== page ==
I'm trying to set up a login procedure. Here's what I'm trying:

import users
import sys

print()
print("Please enter your username.")
print()
username = input(">")
if username not in users.usrlist:
	print()
	print('User does not exist.')
	sys.exit()
else:
	user = users.username
	print()
	print('Please enter your password. Note that for security reasons, nothing will appear as you type.')
	print()
	pw = getpass.getpass(">")
	if pw == user['password']:
		print()
		print('Welcome, ' + user['name'] + '.')
		print()
	else:
		print()
		print('Incorrect password.')
		sys.exit()

The bit that isn't working is the "user = users.username" bit. I'm guessing it's trying to look for the entry "username" in the users.py file instead of changing the literal string "username" to the value of the user-input username. Is there a way to append whatever the user inputs to the end of "users." so that if the user enters, for instance, "Bob", it will look for "users.Bob"?

if username not in users.usrlist:

It appears that usrlist contains the user names, so you would want to append any new names to that list.

It appears that usrlist contains the user names, so you would want to append any new names to that list.

Right, I'd be doing that manually to start out. The problem I'm still having is with this, though:

Is there a way to append whatever the user inputs to the end of "users." (note the dot at the end) so that if the user enters, for instance, "Bob", it will look for "users.Bob"?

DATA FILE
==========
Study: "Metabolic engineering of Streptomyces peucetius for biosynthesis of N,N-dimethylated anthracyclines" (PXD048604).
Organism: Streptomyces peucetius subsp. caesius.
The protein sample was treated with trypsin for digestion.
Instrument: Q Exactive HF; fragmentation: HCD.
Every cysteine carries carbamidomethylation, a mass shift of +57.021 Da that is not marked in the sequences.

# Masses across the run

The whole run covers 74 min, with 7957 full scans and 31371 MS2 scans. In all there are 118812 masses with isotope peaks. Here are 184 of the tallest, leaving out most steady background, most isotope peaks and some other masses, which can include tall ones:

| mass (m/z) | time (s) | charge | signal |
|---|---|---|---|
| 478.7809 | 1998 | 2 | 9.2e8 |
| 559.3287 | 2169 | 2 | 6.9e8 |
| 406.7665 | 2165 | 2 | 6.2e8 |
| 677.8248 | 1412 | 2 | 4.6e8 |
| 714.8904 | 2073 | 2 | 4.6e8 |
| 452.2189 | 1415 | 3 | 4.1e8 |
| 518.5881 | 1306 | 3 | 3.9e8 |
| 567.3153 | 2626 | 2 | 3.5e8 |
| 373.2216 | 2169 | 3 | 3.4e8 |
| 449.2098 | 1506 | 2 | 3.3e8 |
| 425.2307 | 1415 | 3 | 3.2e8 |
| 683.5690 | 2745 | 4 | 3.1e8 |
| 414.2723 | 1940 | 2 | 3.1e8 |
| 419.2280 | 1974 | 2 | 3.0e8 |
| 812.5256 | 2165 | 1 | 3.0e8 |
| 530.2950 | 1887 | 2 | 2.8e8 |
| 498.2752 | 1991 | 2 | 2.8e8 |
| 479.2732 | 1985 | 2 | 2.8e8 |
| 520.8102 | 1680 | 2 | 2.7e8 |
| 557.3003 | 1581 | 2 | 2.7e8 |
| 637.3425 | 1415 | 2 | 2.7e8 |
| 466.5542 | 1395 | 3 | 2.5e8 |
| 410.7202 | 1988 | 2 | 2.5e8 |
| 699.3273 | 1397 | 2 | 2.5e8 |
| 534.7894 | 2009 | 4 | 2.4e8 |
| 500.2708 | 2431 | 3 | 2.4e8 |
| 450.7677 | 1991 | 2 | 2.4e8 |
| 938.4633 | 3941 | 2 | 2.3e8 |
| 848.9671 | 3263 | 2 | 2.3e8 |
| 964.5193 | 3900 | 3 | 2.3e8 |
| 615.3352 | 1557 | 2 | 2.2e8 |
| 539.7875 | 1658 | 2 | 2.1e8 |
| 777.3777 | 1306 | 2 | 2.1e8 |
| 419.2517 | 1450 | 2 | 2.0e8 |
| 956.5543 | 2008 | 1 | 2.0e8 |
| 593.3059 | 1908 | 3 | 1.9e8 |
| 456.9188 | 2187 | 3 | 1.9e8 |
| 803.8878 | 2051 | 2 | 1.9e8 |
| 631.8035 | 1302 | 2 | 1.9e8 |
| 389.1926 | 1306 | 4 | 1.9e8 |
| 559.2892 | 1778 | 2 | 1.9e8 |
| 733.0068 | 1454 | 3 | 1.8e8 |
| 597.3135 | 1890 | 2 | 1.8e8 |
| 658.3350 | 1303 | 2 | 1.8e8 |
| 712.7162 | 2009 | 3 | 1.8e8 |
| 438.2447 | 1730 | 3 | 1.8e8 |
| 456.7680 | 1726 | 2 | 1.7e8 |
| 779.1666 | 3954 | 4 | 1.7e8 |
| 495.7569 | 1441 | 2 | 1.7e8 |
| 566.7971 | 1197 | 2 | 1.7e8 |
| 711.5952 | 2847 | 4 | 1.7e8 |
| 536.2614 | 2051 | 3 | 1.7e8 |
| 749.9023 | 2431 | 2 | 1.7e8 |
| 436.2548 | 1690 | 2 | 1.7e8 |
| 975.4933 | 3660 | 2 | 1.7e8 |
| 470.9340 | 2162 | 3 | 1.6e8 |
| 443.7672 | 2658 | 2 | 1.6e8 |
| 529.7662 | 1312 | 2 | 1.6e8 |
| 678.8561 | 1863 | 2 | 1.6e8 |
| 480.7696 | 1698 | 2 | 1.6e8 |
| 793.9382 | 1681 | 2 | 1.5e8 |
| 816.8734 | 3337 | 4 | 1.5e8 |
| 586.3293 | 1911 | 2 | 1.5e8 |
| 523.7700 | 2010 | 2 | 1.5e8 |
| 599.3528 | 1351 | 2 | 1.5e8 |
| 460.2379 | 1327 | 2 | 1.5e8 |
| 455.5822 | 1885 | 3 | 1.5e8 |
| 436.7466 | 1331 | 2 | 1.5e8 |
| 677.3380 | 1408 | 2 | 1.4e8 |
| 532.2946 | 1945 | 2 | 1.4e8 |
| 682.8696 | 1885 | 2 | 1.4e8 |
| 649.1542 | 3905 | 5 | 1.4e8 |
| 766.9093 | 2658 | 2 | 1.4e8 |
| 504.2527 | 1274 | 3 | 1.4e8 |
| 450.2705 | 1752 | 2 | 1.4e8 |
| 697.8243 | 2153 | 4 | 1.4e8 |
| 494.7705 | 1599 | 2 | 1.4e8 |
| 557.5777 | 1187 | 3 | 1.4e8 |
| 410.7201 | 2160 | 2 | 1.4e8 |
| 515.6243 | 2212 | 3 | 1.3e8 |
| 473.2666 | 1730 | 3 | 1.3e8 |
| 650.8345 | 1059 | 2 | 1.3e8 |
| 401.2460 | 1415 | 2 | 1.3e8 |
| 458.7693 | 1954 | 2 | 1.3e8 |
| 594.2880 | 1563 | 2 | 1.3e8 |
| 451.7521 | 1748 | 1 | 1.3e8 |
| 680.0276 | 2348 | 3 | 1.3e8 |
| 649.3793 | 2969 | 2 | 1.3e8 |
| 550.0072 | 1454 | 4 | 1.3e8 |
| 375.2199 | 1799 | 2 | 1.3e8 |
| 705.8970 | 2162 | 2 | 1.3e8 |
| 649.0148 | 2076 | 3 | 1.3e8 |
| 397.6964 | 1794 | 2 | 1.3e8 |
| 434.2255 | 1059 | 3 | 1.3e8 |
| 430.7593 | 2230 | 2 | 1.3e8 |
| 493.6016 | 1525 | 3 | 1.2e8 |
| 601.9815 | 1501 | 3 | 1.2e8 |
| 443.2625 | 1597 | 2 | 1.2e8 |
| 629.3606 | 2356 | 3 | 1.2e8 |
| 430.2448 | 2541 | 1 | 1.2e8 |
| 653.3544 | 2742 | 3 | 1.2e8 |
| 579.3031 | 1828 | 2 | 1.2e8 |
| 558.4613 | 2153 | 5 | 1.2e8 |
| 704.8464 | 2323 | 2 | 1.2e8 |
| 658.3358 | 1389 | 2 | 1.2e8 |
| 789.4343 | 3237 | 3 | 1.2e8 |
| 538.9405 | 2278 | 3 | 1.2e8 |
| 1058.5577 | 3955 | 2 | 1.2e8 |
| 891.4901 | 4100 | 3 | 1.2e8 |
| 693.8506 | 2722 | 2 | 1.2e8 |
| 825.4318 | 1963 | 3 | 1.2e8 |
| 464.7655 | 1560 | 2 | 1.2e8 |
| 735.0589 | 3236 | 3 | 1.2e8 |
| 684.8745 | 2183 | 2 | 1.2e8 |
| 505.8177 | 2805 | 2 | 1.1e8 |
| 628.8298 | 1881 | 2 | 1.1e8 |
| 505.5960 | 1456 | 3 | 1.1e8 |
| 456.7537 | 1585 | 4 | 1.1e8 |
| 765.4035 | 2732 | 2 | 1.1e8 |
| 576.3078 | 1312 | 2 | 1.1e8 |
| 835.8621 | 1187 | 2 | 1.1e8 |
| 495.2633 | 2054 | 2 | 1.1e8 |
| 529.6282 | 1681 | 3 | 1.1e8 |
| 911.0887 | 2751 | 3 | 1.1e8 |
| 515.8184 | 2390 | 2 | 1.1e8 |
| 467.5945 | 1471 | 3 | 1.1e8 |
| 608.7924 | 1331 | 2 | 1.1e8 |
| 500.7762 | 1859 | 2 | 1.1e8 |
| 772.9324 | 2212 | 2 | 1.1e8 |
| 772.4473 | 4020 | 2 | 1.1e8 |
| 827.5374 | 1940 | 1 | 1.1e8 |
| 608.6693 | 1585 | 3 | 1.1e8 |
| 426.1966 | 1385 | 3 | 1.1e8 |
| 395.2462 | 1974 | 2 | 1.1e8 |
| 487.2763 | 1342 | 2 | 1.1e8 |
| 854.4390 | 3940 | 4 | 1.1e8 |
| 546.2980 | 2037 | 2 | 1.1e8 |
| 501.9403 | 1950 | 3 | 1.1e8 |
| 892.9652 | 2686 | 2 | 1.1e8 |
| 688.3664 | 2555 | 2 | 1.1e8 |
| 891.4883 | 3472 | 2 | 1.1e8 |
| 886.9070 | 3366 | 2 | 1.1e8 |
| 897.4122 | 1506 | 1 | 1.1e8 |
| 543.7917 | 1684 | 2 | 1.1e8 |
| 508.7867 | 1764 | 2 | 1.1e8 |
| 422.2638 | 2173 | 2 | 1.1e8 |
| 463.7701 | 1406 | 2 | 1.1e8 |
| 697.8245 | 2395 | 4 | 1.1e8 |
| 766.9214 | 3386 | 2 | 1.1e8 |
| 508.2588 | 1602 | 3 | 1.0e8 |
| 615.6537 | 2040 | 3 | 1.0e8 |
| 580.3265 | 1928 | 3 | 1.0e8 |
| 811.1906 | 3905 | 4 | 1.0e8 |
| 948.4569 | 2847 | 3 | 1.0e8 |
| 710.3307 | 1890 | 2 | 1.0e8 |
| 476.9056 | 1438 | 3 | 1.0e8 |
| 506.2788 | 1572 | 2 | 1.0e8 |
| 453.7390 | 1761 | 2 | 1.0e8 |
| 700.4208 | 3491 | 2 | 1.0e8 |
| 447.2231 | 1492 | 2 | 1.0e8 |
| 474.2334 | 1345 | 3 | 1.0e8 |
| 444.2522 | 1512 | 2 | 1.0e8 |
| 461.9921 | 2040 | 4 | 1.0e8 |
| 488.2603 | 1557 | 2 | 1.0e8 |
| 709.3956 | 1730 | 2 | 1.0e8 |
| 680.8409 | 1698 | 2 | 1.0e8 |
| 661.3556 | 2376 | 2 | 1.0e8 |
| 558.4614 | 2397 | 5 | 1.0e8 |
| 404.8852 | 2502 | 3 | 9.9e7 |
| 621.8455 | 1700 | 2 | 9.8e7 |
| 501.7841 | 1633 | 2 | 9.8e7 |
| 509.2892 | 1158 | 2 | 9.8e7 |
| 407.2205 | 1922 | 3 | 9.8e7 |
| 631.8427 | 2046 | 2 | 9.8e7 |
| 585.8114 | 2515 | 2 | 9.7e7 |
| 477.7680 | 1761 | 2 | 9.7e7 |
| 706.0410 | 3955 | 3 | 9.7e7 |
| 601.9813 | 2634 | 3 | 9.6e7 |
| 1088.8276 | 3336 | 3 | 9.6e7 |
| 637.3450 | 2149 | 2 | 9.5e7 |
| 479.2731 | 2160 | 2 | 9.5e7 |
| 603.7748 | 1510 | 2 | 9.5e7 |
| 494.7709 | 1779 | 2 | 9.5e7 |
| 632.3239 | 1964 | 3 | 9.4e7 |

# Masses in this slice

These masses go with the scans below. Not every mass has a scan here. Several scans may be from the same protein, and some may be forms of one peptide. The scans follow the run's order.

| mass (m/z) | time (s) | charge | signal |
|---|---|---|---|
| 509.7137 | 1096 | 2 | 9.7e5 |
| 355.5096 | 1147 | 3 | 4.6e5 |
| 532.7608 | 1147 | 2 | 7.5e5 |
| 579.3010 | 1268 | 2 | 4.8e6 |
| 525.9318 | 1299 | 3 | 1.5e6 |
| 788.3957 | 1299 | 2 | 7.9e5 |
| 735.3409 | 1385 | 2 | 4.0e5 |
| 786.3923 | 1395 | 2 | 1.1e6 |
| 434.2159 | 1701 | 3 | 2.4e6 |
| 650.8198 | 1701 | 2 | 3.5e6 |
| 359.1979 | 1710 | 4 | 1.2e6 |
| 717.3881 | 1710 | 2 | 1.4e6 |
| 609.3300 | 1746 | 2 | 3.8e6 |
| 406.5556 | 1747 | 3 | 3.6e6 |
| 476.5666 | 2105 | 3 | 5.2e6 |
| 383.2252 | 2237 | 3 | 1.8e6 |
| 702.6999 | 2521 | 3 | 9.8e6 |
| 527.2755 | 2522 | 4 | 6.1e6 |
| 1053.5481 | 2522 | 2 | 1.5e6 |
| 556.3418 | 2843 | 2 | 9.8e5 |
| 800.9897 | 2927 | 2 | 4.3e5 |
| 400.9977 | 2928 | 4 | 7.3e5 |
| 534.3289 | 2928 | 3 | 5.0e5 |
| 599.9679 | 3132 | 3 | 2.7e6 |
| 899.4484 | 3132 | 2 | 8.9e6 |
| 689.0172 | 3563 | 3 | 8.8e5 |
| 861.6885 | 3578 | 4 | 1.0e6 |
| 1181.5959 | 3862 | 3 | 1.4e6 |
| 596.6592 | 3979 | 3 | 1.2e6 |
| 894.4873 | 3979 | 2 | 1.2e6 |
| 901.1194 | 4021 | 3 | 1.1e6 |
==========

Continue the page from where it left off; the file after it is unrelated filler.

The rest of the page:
My current workaround is to add one of these for each existing user:

if username is 'Bob' or 'bob':
	user = users.bob
	print('Please enter your password')
...

The problem is that I'd have to write almost the entire logon code again and again for every single user that exists, which could potentially take up a ton of space and is very inefficient. I also think that the concept of using user input to determine the target would be handy in several other situations.

Is it just impossible to add user input to the end of "something." (note the dot) so that it ends up as "something.userinputhere" for the purpose of making the computer look at the 'userinputhere' section of the 'something.py' file?

How about you use a dictionary for usrlst. here's an example of a dictionary:

>>> usr_dict = { 'bob': 'foobar', 'joe': 'barfood', 'sally':'choco' }
>>> usr_inp = 'Bob'
>>> if usr_inp.lower() in usr_dict:
...     print usr_dict[usr_inp.lower()]
...     
foobar
>>>

Also, you should not be using input , you should be using raw_input

This part is a little screwy. You have username entered from the console so there is no need to use users.username instead, so a modified version of your code would be

if username not in users.usrlist:
	print()
	print('User does not exist.')
	sys.exit()
else:
	## user = users.username   Not necessary
	print( "\nHello" + username)
	print('Please enter your password. Note that for security reasons, nothing will appear as you type.')
	print()
	pw = getpass.getpass(">")
                ##   this line changed to username
	if pw == user.username['password']:
		print()
		print('Welcome, ' + username + '.')
		print()
	else:
		print()
		print('Incorrect password.')
		sys.exit()

Also note that in the above post the user name was changed to lower case to make it case insensitive which will find "Bob", "bob", "BOB" etc. Generally, a password program uses a dictionary with the user name as the key, pointing to the password as in Jim699's example. Since we don't have the code for users.py it's difficult to tell what the data structure is, but it appears to be a class, which is overkill for this. For future posts, please include the relevant parts of users.py. Then you can get more specific help.